Finding a safe sunscreen


Because my son uses sunscreen all year round, last year after the Environmental Working Group published a report highlighting a potential carcinogenic risk with sunscreens that contain retinyl palmitate, a form of Vitamin A, we looked again carefully at the sunscreens we were using. Regulations about sunscreen ingredients are tighter in the EU than in the US but I still wanted to check:

Many sunscreen makers still use a form of vitamin A, called retinyl palmitate, ignoring recent scientific research by the federal Food and Drug Administration indicating the chemical may be photocarcinogenic – that it may heighten skin cancer risk when used on sun-exposed skin.

Source: EWG

When I started looking into what was in sunscreens, I was disheartened by the ingredients in many of them. Because the skin cancer rates are very high in immunosuppressed individuals we follow the general sun-safety advice and try to stay in the shade and use protective hats and clothing when we are out in the sun but now if we have to be in the sun we use sunscreens that don’t use vitamin A or its derivatives and which don’t contain the hormone-disrupting chemical oxybenzone or any other nasty ingredients.

The EWG have compiled a database which is a great starting point for finding a safe sunscreen. Last year I used the database to search for a low hazard, safer sunscreen and settled on Soleo (which you can buy in the UK from The Greenstop). I wanted a sunscreen that was mineral- not chemical-based and contained zinc oxide rather than titanium dioxide as zinc oxide is considered safer. Although it is relatively expensive we have been very pleased with the protection it gives.

Edited to add: this year we are trialling Badger unscented sunscreen and I’ll let you know what we think at the end of the summer.

Do you worry about what’s in your sunscreen?

Soleo, Badger and the Greenstop have not paid me to mention them, I just really like their products.

Photo: .D.B.

12 thoughts on “Finding a safe sunscreen

  1. Alison

    I remember reading about the vitamin a but I didn’t know about all the other chemicals, that’s quite a scary report. I need to check what’s in ours 🙁

  2. Emma

    I worry about sun cream, and well the sun in general a lot, as I have a not very good history with the sun. We’ve been using a Green People one this year and Badger, but I’d rather stay in the shade! 🙂


  3. Phoebe

    Very useful post. Thank you.

    I’m interested to know why skin cancer rates are so high in immunosuppressed people? I hadn’t heard that.

    1. ella

      Immunosuppression leaves people vulnerable to all types of cancer as the body works normally to suppress cancer cells from growing and multiplying. When you are immunesuppressed the cells can grow and multiply without the body checking them. So if there is a factor that can contribute to cancer, for example the sun and skin cancer, then that factor becomes much more relevant. As we all go out in the sun on our daily business it would follow that skin cancer rates might be higher. (Short term immunosuppression generally isn’t so relevant, it’s really long term immunosuppression where the rates are so very high.)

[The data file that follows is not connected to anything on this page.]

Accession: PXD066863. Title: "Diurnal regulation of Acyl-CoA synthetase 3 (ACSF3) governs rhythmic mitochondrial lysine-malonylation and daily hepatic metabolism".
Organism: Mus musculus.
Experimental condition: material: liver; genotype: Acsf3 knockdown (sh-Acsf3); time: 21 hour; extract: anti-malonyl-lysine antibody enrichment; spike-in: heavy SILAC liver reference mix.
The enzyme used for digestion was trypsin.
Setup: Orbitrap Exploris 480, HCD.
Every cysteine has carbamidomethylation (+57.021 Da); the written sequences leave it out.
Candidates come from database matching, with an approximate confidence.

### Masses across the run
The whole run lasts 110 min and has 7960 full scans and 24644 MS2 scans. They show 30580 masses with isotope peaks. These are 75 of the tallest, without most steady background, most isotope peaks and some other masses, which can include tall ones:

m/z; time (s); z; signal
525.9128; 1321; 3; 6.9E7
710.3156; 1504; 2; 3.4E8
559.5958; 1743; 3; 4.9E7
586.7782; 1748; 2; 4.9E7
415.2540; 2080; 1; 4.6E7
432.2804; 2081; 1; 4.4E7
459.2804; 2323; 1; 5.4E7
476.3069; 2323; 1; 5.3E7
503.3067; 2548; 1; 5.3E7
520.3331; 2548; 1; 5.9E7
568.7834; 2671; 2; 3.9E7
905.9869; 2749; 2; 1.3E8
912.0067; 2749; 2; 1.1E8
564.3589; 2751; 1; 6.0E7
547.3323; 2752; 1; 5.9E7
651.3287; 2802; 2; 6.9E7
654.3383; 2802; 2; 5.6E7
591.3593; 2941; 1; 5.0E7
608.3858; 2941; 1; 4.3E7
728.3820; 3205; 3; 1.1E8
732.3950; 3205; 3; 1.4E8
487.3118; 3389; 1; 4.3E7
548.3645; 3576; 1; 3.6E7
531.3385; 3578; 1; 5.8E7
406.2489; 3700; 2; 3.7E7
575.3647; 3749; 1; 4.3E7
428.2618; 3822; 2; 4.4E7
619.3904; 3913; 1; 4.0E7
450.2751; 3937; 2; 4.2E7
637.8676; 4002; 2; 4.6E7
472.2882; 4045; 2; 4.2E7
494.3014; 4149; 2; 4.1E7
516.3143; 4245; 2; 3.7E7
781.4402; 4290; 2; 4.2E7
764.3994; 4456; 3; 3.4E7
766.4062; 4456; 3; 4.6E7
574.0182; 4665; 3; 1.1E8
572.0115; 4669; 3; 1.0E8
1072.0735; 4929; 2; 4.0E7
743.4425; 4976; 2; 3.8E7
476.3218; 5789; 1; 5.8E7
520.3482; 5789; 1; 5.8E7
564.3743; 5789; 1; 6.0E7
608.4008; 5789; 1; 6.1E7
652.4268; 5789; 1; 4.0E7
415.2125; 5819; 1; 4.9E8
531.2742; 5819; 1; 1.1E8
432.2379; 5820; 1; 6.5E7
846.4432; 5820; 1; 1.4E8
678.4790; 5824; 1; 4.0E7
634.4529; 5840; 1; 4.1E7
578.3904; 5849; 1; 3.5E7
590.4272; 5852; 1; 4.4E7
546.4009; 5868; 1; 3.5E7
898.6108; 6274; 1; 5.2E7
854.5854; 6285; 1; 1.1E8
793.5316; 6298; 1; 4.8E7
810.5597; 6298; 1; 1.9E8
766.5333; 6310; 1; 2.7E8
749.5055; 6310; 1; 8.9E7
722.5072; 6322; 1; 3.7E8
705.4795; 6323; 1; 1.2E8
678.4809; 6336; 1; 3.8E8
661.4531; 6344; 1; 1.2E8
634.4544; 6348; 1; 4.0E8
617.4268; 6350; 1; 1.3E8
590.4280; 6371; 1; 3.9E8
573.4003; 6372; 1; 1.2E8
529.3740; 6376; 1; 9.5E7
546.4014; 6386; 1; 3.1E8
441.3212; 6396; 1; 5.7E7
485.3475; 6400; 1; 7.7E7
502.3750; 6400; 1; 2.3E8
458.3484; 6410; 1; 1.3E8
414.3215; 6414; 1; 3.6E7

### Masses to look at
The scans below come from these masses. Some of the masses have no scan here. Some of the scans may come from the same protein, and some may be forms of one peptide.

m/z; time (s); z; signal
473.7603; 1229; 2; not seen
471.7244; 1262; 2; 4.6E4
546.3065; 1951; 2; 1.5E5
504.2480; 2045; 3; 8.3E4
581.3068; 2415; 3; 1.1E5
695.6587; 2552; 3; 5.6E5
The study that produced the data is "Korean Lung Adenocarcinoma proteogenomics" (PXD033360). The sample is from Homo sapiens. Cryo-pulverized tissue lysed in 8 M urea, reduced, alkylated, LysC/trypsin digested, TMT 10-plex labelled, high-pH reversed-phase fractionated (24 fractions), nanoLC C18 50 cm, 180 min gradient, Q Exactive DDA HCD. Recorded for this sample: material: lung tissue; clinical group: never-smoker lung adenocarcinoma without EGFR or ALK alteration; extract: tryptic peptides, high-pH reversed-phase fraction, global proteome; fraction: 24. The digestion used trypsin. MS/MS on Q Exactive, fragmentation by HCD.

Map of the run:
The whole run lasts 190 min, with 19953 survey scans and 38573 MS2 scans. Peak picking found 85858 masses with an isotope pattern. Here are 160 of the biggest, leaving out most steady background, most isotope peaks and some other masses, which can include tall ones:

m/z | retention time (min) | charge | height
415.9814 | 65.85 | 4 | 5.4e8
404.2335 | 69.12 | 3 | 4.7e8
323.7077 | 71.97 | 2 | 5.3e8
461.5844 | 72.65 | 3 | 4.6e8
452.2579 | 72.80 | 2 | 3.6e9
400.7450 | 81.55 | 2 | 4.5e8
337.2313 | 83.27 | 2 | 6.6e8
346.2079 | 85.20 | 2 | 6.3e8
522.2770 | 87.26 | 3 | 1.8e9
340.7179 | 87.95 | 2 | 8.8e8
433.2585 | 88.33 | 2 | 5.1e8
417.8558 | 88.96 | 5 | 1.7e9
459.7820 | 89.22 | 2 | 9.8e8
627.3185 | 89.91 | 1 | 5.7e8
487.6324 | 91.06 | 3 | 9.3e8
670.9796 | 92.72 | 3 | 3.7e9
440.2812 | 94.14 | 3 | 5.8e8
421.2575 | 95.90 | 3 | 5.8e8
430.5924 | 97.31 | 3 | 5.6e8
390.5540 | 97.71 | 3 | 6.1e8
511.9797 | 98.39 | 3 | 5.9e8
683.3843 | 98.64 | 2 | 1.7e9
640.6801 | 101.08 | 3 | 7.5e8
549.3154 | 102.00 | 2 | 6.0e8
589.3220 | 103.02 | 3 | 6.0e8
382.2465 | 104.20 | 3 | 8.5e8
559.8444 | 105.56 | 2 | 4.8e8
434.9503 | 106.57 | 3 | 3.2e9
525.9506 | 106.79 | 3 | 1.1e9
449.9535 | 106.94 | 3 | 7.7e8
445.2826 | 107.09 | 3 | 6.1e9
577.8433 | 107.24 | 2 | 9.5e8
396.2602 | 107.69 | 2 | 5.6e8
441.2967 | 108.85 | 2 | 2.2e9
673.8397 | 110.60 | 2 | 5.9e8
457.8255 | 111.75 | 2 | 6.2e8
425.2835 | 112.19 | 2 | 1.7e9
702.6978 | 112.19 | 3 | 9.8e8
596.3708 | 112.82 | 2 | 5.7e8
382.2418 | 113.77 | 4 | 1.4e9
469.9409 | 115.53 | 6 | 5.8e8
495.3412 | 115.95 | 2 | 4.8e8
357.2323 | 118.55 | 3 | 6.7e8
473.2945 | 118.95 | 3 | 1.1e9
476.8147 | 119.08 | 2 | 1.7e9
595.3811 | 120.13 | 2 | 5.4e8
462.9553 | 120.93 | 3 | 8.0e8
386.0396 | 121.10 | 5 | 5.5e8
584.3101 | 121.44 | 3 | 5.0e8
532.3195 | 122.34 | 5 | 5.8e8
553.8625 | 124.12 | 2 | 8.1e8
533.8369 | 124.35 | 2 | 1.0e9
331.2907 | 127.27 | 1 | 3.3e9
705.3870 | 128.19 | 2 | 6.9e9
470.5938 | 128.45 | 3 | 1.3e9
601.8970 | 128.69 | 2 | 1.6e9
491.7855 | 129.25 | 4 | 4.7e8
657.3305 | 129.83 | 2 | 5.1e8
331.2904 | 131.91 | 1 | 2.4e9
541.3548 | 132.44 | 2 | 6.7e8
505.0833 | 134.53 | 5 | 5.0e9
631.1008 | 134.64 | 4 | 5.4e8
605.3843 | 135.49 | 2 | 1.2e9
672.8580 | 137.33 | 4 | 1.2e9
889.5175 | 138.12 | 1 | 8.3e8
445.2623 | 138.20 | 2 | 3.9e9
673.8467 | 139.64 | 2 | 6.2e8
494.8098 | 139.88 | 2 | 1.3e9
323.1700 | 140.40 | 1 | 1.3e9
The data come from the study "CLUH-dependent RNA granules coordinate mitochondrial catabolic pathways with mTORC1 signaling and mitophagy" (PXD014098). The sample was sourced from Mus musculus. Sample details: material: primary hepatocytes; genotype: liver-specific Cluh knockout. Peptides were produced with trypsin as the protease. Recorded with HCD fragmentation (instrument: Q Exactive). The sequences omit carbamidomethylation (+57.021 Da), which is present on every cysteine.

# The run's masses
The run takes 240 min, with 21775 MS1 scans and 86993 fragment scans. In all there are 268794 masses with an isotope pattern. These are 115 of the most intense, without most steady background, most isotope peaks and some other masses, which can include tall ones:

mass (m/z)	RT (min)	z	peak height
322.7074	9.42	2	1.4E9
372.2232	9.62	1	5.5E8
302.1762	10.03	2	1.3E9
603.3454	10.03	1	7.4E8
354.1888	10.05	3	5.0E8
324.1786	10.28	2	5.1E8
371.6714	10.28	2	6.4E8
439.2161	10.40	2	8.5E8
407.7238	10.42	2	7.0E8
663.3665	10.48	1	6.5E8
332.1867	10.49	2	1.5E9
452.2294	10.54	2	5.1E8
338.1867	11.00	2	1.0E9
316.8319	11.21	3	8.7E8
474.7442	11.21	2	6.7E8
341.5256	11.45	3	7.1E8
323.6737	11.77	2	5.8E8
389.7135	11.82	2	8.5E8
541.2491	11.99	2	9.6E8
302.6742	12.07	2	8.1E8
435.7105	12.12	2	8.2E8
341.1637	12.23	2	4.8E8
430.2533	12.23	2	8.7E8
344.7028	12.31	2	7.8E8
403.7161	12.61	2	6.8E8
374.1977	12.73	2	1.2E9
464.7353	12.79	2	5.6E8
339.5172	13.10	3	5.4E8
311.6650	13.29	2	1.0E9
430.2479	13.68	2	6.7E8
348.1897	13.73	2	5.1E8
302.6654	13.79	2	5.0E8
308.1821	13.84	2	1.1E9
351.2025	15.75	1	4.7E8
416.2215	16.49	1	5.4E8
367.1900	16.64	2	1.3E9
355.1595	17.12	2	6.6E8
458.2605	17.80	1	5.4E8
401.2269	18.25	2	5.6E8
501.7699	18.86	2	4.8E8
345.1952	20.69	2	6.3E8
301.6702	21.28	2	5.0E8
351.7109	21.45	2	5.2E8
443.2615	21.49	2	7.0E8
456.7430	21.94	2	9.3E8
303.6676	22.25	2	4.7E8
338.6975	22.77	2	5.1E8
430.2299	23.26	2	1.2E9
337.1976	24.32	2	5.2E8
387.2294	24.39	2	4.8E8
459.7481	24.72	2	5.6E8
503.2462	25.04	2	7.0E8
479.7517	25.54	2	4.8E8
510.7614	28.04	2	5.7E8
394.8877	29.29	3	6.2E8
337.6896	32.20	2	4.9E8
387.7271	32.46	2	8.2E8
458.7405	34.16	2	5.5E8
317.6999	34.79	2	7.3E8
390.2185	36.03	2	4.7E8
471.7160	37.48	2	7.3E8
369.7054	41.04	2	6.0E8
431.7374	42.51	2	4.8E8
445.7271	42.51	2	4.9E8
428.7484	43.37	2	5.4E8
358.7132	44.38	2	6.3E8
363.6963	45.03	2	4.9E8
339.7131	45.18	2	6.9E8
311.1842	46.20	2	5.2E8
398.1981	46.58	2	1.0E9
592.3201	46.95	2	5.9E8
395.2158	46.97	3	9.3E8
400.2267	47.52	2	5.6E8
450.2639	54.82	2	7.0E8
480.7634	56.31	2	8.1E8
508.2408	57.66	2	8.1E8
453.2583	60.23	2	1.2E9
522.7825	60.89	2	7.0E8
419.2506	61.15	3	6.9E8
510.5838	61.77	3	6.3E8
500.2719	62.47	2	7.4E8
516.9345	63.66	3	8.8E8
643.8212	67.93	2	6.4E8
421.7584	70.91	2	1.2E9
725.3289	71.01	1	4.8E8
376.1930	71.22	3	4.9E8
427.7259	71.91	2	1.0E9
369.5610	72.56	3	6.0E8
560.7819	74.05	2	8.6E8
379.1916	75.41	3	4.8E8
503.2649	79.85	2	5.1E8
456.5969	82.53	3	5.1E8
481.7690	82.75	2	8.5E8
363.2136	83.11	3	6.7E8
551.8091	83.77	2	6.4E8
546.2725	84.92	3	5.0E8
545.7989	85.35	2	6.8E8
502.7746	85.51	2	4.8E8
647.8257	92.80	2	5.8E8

4. Iota

    Yes, I absolutely do. Rubbing all those chemicals into your young child’s skin… I hate reading the ingredients list. I hadn’t heard specifically about the Vitamin A ingredient – that just confirms my fears. It does seem ridiculous that we’re applying a lotion that is meant to decrease the risk of skin cancer, but has an ingredient that increases that risk. How do things like that happen?

    My oldest was allergic to sunscreen. Brought out horrible facial eczema. Took me a while to realise. At first I thought it was a reaction to the sun, so just applied more and more sunscreen – poor child! It was REALLY hard to find one that was ok, because each brand would make his face flare up, then we’d have to wait for it to get better before trying the next (it was an expensive process too). Eventually we found one, and he has used it ever since. It’s by Minesol.

    For the rest of the family, I now buy ones from health shops that are as natural as possible (in my earlier days, I just stuck to the bigger commercial brands in Boots). I find they’re MUCH nicer to use as well. Much less greasy than the usual ones. Definitely worth the extra money. I’m guessing that the more natural ones would be ok for my allergic child, but I’m loathe to try.

    1. ella

      I am allergic to some sunscreens – they made my skin SO painful so I sympathise.

      Despite the extra expense I’m a total convert to natural sunscreens now.

  5. Katie

    Gosh, yes I worry about sunscreen (and make up too, and anything else I put on my skin). I wouldn’t dream of using sunscreens that are full of petrochemicals and god knows what else!

  6. Merry

    I have an endless dilemma with my children in that they just don’t burn. In fact, they hardly even change colour. They are all olive skinned, Daddy having Mediterranean heritage and they just don’t. Over the years, because some how slathering them in stuff also felt a bit odd, I’ve taught them to do hat, sensible clothing, sensible times in sun – and they’ve all managed to be errr… sensible! 4 children, 13 years, not one burned child ever.

    The other week I had another child with me and really realised how different to most mine are; I took her out and she was going red in 15 minutes. Argh!

    I do worry a bit; I know it is ‘burning’ that causes the damage and they really just don’t, nor do we really do excessive sunny holidays, so I’ve taken the ‘learn to manage exposure’ route with them – and looking at that chart, I’m glad I did!

    1. ella

      Some sun is good for the body anyway and if they don’t burn and you manage their exposure I think you’ve made a very sensible decision not to cover them in sunscreen!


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